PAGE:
Stephen A. Rudd (1874-1936), a lifelong resident of Brooklyn, is the namesake of this playground, located on Bushwick Avenue between Aberdeen and Granite Streets. From the time of his law school graduation to his death in 1936, Rudd shared his talents with the community that shaped him. An alumnus of Brooklyn Law School and St. Lawrence University, Rudd married his constant companion Elizabeth Lindsay in 1895.
Following his admission to the New York State Bar Association in 1914, Rudd joined his family’s practice of Rudd, Rudd & Rudd in Brooklyn. A universally respected democrat, he was elected to the Board of Aldermen (the predecessor to the City Council) in 1922, a position he held for eight years. In 1931, he was elected to the House of Representatives, replacing the deceased David J. O’Connell as a member of the 72nd Congress. Elected to the 73rd Congress in 1933 as a representative of the 9th New York District, Rudd served in that capacity until the year before his death.
The City of New York acquired the land for Rudd Playground in 1928 for use by the Department of Transportation. After granting jurisdiction to Parks in 1934, the Department of Transportation surrendered the site to the city in 1954. The Board of Aldermen passed a resolution naming this playground in honor of Stephen A. Rudd in 1936, the year of his death.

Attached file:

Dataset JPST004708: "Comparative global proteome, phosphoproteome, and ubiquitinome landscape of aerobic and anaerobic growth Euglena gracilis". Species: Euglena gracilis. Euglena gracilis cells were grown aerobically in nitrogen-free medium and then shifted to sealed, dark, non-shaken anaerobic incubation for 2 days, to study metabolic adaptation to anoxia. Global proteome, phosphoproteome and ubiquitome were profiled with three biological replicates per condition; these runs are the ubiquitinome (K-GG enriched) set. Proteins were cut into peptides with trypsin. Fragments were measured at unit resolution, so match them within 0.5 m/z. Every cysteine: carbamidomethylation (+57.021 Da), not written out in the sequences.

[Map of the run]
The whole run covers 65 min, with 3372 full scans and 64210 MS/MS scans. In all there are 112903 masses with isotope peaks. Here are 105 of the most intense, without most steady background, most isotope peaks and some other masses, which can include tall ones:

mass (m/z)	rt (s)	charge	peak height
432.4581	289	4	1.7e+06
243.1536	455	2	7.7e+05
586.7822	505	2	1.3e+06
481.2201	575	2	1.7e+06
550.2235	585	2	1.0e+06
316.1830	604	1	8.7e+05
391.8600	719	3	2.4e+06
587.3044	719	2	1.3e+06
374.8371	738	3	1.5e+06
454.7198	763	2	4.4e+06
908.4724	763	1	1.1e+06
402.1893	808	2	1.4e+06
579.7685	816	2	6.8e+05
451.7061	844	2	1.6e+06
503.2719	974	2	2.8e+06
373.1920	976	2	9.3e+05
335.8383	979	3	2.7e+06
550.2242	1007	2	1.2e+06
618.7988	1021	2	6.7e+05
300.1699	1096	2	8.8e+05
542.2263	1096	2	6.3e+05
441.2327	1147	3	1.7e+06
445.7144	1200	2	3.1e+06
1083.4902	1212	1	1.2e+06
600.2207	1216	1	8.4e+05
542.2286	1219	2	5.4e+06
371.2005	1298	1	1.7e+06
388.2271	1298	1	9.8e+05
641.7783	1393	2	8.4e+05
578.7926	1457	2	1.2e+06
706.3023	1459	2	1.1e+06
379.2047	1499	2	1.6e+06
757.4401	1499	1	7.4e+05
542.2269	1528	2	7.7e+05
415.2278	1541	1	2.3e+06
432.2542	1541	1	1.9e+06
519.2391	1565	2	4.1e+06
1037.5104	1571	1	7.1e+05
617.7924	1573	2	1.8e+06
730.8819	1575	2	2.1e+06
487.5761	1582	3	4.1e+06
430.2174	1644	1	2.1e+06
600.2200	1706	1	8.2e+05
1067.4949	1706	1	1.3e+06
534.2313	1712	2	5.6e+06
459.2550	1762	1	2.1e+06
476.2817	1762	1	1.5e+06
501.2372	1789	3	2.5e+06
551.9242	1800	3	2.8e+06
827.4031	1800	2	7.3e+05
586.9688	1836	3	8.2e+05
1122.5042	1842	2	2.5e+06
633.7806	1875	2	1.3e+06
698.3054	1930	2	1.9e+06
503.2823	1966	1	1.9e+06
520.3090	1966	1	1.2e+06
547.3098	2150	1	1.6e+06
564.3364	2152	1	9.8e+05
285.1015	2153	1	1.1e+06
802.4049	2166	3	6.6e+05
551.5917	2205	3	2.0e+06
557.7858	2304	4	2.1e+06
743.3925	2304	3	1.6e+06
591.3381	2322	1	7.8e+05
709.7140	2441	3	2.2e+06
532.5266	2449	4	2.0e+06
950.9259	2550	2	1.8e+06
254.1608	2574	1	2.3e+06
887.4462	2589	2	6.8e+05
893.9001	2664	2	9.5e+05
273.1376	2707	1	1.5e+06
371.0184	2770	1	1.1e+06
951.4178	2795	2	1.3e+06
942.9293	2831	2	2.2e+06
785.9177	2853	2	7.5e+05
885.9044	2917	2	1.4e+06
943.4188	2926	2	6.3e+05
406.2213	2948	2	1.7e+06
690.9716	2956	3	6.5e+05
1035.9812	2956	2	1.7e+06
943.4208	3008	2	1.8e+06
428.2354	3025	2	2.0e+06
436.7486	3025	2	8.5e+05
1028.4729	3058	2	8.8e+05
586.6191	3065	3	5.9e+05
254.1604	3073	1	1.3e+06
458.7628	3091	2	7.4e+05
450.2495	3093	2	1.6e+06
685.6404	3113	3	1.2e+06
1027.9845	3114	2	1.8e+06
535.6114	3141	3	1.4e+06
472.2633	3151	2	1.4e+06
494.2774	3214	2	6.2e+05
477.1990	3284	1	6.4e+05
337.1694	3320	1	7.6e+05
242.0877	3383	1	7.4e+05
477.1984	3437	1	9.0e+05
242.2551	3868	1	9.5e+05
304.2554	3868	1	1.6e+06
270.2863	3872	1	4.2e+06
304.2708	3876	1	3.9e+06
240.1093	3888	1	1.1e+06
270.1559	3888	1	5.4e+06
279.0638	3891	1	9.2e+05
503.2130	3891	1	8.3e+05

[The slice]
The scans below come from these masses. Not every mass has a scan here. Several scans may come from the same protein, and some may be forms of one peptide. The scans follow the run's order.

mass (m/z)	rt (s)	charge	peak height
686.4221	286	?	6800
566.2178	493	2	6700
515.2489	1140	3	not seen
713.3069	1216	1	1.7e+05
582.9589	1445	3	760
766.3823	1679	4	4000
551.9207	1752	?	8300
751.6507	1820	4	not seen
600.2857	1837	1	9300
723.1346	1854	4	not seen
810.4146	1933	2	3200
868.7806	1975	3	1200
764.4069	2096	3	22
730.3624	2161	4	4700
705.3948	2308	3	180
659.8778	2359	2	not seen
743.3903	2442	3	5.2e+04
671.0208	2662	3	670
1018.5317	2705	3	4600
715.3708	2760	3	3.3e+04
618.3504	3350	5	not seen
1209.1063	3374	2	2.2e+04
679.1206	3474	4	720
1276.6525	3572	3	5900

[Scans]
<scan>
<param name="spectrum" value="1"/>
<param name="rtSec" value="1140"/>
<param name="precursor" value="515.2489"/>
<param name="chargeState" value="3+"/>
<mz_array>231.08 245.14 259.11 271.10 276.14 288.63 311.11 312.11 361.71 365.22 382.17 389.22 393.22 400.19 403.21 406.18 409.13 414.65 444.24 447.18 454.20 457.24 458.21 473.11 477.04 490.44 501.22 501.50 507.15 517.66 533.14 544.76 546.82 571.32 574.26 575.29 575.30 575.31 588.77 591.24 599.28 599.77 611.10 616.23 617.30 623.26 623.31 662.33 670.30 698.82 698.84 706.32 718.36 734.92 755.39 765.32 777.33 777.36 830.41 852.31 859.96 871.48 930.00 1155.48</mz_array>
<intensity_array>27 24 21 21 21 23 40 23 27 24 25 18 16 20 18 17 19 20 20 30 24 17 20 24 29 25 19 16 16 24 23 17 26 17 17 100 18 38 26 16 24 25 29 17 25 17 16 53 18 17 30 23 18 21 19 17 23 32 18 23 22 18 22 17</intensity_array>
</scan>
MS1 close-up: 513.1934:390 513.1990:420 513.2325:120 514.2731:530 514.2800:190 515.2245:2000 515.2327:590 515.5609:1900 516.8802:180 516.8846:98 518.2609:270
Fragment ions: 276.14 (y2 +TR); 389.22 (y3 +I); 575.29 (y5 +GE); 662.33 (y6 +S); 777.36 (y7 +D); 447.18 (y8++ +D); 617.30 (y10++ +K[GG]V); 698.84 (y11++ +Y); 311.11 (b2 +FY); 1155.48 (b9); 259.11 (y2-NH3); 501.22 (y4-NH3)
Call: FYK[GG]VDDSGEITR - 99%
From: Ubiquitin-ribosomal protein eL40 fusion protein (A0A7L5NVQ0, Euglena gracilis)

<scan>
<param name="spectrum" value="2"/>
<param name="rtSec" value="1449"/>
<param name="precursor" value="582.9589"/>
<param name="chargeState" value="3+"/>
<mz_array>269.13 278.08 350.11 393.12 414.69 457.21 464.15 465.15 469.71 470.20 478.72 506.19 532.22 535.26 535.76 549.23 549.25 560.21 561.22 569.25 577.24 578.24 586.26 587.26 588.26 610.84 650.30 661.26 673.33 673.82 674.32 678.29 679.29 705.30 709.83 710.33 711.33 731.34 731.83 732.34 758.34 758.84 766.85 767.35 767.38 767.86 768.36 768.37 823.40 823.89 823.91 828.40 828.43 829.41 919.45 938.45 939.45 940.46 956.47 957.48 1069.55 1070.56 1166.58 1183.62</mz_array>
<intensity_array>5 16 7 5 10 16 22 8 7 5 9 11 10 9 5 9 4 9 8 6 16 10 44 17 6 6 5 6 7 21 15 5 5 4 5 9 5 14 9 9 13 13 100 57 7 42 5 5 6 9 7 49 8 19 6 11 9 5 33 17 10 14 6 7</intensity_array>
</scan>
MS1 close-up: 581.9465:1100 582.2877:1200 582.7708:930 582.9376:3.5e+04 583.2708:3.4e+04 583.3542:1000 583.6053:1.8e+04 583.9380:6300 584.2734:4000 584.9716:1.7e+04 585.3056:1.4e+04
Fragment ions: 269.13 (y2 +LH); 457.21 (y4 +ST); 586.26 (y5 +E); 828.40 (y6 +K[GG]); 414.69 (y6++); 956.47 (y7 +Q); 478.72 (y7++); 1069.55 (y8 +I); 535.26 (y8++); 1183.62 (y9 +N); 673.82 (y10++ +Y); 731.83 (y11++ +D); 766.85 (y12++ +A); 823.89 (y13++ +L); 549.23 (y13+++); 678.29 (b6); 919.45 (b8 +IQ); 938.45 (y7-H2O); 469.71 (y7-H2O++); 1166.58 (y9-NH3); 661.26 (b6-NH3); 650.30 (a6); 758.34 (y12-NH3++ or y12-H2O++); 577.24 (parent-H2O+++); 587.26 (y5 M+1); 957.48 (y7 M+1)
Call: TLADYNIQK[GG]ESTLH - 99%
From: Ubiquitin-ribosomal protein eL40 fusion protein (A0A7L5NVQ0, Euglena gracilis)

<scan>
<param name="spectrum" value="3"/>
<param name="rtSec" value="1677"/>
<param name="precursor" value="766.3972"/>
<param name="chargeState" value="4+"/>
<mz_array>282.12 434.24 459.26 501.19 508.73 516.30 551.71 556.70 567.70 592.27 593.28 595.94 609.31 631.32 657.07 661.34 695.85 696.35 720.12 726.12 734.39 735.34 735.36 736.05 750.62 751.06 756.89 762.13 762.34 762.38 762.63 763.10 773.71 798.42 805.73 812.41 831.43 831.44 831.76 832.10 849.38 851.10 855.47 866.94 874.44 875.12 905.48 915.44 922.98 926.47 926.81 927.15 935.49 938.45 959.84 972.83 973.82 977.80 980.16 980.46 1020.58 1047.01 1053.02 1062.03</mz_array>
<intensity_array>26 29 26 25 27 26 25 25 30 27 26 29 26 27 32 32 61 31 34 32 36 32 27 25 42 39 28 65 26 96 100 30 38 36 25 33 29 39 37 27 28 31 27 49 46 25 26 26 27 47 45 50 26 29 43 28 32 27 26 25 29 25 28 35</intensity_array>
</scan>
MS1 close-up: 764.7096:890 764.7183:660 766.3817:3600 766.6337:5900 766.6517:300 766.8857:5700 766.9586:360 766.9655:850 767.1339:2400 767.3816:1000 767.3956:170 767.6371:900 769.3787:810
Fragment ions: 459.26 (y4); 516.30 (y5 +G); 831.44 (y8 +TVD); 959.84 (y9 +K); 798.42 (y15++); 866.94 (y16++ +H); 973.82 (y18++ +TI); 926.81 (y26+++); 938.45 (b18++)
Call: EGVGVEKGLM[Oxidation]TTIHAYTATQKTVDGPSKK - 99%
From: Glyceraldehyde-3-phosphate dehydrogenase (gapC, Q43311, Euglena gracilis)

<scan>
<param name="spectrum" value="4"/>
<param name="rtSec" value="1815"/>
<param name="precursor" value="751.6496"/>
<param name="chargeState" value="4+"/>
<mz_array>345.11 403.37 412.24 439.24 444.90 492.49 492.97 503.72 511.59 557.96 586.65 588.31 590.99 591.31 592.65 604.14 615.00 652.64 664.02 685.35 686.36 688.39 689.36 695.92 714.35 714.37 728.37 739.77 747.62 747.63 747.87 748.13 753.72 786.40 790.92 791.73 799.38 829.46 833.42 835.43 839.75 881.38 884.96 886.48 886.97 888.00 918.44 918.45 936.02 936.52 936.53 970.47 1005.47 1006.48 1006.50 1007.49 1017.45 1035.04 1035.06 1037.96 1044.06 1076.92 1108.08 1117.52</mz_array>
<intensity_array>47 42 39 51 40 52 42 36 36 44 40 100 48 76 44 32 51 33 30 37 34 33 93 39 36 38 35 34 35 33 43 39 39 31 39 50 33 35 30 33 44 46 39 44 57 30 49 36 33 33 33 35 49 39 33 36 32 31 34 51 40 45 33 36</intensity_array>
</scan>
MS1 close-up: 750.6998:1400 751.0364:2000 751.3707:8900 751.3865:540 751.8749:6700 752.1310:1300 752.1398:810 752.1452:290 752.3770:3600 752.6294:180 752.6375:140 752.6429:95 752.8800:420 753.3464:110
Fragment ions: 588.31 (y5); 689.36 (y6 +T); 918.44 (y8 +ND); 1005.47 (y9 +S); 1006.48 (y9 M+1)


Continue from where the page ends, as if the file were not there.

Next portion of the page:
Bushwick was one of the original six towns of Brooklyn. The name comes from the Dutch word “boswijck,” meaning “refuge in the woods” or “heavy woods.” Chartered in 1661 by Peter Stuyvesant, Director General of New Netherland, Bushwick was settled in the 19th century by tobacco and grain farmers from France, Scandinavia, England, and Holland. By the mid-1800s, Bushwick boasted eleven breweries on a fourteen-block stretch known as Brewer’s Row. Manufacturer and onetime presidential candidate Peter Cooper built his first glue factory here in the 1840s. Sugar, chemical, and oil industries were already established. After Bushwick was incorporated into the City of Brooklyn in 1854, the subdivision of farms, begun by Adrian Martenses Suydam in 1869, led to a population boom. Bushwick’s growth gained even more momentum after 1888, when railway access made it easier to commute to Manhattan. Bushwick became increasingly attractive to professionals. In the 21st century, with its breweries long closed, Bushwick is home to numerous ethnic groups, each of which has given the neighborhood its own unique imprint.
Rudd Playground’s amenities include a hopscotch area, swings, a spray shower, basketball courts, and play equipment, with safety surfacing. Shaded benches and picnic tables provide comfort for park patrons, and a whimsical turtle sculpture adds to the appeal of Rudd Playground.